But how are we to get there? And does it make a difference?
In a recent article in the Annals of Internal Medicine, Saul Weiner and caolleagues, from Duke and the University of Illinois at Chicago, defined this necessity, calling it "context-dependent care." In their study, patients surreptitiously recorded physicians, and the resultant recordings were analyzed to identify whether doctors appropriately modified their care based on contextual clues provided by the patient. For example, a patient with presumed hypothyroidism might also have depression; a patient who needs insulin may be unemployed and homeless, needing some creative solutions to getting them their medication.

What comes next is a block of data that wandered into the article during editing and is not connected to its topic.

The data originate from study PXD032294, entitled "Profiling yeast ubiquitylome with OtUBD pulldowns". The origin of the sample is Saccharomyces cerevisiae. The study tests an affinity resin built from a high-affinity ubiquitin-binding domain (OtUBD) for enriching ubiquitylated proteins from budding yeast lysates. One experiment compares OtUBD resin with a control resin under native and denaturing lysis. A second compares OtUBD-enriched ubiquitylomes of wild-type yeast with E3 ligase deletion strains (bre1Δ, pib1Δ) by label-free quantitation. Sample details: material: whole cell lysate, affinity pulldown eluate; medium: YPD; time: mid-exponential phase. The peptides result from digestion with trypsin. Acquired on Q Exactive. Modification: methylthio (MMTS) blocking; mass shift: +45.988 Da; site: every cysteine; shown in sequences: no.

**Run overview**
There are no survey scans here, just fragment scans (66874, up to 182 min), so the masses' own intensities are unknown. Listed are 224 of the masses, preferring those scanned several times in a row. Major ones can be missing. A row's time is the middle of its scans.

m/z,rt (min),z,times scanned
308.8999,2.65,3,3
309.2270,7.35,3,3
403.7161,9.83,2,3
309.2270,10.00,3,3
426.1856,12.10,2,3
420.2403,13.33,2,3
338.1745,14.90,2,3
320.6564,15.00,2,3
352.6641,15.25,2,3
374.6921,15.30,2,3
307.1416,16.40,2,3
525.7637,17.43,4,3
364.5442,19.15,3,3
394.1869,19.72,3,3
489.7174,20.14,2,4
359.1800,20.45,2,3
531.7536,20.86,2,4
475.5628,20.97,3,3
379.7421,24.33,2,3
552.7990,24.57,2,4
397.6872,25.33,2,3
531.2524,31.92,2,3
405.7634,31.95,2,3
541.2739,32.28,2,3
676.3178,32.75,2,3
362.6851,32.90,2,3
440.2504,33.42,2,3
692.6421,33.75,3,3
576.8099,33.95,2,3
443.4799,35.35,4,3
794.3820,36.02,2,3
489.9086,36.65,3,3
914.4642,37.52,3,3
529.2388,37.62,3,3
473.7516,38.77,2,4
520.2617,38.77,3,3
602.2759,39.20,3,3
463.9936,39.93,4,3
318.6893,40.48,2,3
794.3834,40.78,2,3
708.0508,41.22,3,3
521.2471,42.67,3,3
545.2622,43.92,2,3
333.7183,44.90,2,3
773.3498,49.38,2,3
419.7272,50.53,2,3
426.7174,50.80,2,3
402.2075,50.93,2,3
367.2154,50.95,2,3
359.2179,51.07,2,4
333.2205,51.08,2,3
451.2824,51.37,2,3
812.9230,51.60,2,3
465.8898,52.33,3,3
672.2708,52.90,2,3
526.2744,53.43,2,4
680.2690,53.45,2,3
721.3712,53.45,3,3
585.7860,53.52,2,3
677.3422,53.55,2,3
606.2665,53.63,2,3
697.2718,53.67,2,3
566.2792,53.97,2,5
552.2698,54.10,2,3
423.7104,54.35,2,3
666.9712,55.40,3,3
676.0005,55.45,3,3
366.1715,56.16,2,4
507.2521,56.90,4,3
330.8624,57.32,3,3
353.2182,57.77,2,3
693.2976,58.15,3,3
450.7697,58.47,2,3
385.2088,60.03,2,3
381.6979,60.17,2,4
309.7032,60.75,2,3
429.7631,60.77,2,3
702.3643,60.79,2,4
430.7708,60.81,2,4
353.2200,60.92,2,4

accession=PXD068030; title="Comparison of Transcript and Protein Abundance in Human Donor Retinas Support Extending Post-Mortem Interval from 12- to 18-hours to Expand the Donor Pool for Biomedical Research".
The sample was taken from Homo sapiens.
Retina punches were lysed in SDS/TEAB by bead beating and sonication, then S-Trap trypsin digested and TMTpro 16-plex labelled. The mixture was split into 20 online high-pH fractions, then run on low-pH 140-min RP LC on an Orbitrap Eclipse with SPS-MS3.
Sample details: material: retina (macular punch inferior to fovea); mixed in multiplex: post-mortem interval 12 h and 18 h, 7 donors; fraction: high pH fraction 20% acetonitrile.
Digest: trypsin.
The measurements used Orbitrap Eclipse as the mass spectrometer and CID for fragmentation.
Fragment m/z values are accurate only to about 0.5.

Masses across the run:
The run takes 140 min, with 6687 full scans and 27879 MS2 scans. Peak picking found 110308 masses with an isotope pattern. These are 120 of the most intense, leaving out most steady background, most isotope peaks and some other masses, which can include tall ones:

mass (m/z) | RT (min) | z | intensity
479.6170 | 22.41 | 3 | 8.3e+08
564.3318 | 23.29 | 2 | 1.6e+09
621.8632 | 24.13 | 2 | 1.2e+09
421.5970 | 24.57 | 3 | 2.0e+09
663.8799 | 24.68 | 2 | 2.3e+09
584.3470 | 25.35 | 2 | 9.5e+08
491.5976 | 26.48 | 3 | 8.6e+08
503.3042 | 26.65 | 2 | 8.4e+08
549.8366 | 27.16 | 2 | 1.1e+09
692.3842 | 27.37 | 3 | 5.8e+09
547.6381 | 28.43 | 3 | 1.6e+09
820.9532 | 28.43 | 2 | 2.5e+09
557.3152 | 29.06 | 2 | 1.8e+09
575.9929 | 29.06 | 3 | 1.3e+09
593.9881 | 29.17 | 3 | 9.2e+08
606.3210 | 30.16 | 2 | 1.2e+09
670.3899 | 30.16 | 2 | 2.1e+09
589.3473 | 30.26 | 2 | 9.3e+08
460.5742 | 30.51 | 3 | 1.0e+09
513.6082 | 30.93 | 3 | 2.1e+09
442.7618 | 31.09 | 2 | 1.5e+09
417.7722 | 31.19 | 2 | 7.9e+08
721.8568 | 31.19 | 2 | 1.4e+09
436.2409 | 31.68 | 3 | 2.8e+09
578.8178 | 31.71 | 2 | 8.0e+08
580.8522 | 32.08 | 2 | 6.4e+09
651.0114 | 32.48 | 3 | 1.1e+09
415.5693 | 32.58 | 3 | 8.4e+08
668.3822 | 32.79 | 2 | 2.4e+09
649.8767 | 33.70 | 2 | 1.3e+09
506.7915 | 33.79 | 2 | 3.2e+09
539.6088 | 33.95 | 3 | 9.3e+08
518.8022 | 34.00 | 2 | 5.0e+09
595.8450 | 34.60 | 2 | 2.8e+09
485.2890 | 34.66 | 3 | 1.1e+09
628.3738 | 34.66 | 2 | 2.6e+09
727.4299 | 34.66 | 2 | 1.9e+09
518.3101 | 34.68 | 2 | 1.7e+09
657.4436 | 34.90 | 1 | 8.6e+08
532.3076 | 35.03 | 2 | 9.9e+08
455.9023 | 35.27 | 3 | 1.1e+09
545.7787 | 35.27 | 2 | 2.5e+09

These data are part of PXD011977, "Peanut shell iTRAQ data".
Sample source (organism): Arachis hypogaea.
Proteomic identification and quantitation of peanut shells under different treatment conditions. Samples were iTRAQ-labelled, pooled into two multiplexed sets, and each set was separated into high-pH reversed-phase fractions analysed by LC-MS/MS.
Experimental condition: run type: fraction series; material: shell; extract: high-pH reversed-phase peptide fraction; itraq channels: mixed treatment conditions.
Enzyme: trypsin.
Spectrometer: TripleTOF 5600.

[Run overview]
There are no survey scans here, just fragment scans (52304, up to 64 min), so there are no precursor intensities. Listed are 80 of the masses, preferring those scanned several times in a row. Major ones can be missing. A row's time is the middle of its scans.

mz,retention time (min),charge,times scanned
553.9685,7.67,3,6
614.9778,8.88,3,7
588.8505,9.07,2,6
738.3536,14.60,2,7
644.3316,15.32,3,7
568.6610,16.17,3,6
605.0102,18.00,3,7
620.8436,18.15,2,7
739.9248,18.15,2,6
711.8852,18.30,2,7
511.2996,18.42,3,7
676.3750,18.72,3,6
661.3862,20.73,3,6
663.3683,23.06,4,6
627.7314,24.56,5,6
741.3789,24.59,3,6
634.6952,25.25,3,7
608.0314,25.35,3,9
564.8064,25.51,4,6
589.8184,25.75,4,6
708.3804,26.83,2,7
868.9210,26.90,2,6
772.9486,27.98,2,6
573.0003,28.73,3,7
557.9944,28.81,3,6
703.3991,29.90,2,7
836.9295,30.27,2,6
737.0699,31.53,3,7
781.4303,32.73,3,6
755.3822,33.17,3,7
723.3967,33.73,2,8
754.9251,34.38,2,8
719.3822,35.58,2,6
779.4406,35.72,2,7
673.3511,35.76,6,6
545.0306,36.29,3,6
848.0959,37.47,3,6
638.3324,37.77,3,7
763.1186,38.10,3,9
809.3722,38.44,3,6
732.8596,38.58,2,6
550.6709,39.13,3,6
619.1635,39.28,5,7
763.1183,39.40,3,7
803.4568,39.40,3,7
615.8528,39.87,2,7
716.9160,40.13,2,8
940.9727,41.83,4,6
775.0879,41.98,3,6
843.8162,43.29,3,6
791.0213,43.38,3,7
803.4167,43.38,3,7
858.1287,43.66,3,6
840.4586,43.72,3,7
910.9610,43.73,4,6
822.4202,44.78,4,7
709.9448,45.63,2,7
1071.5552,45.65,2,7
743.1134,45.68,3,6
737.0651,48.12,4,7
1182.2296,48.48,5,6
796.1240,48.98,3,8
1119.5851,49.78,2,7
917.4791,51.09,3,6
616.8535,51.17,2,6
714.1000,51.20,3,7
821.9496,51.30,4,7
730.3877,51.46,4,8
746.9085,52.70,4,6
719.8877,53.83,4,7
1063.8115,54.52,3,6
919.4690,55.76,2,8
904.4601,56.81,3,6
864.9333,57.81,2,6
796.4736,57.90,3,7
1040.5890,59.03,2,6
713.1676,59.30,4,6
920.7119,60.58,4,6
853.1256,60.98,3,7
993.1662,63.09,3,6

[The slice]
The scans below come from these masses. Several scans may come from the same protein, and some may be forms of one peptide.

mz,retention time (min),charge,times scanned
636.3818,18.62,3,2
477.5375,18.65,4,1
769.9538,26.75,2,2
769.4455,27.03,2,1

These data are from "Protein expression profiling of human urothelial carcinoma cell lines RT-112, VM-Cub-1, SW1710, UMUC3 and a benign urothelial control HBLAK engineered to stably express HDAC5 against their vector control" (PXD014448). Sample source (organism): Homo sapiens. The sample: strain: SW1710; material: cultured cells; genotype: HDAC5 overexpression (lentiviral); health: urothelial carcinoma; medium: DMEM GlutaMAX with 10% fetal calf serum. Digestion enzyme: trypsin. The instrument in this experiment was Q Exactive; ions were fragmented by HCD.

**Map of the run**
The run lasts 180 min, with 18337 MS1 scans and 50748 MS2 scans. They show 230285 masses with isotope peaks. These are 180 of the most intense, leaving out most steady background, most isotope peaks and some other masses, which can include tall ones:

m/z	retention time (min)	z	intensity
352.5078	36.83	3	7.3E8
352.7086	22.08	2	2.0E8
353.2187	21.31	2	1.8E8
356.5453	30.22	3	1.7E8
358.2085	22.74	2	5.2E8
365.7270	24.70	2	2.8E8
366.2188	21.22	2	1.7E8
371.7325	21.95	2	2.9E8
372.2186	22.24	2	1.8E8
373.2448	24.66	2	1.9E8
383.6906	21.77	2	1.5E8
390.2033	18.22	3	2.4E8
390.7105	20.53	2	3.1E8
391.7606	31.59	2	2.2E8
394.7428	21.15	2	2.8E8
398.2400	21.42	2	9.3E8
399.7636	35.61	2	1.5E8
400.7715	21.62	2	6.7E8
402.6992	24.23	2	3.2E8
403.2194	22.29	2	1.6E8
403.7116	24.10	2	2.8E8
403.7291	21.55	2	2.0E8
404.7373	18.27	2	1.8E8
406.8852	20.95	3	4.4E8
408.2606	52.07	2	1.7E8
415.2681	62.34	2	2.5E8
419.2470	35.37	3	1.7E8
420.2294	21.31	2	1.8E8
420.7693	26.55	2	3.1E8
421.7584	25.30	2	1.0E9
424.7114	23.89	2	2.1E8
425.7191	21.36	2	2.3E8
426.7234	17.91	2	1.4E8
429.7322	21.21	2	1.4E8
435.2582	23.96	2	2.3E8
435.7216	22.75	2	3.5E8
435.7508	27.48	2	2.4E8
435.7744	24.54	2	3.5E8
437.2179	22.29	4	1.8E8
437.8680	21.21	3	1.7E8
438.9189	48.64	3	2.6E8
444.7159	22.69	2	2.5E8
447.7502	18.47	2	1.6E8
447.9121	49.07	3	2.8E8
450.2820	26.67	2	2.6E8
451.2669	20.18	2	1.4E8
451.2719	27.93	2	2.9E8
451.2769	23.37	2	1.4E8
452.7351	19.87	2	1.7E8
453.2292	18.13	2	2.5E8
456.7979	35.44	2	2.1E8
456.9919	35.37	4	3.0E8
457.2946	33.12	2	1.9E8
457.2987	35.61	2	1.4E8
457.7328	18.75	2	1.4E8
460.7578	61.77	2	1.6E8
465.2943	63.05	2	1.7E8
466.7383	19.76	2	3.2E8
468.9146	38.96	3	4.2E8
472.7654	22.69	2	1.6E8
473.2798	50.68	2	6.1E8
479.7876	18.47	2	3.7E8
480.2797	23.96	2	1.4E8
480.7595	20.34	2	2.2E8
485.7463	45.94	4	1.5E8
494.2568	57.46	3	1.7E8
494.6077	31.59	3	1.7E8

The result of their study? Such modification of care plans according to context actually improved care outcomes. This is an interesting finding, but I think the bigger-picture advance is to recognize what patient-centered care actually is: not a mere elicitation and application of "preferences" (Ms. Gomez, do you prefer X or Y?), but a translation of the care plan into the patient's world, with all the complications and nuance that entails.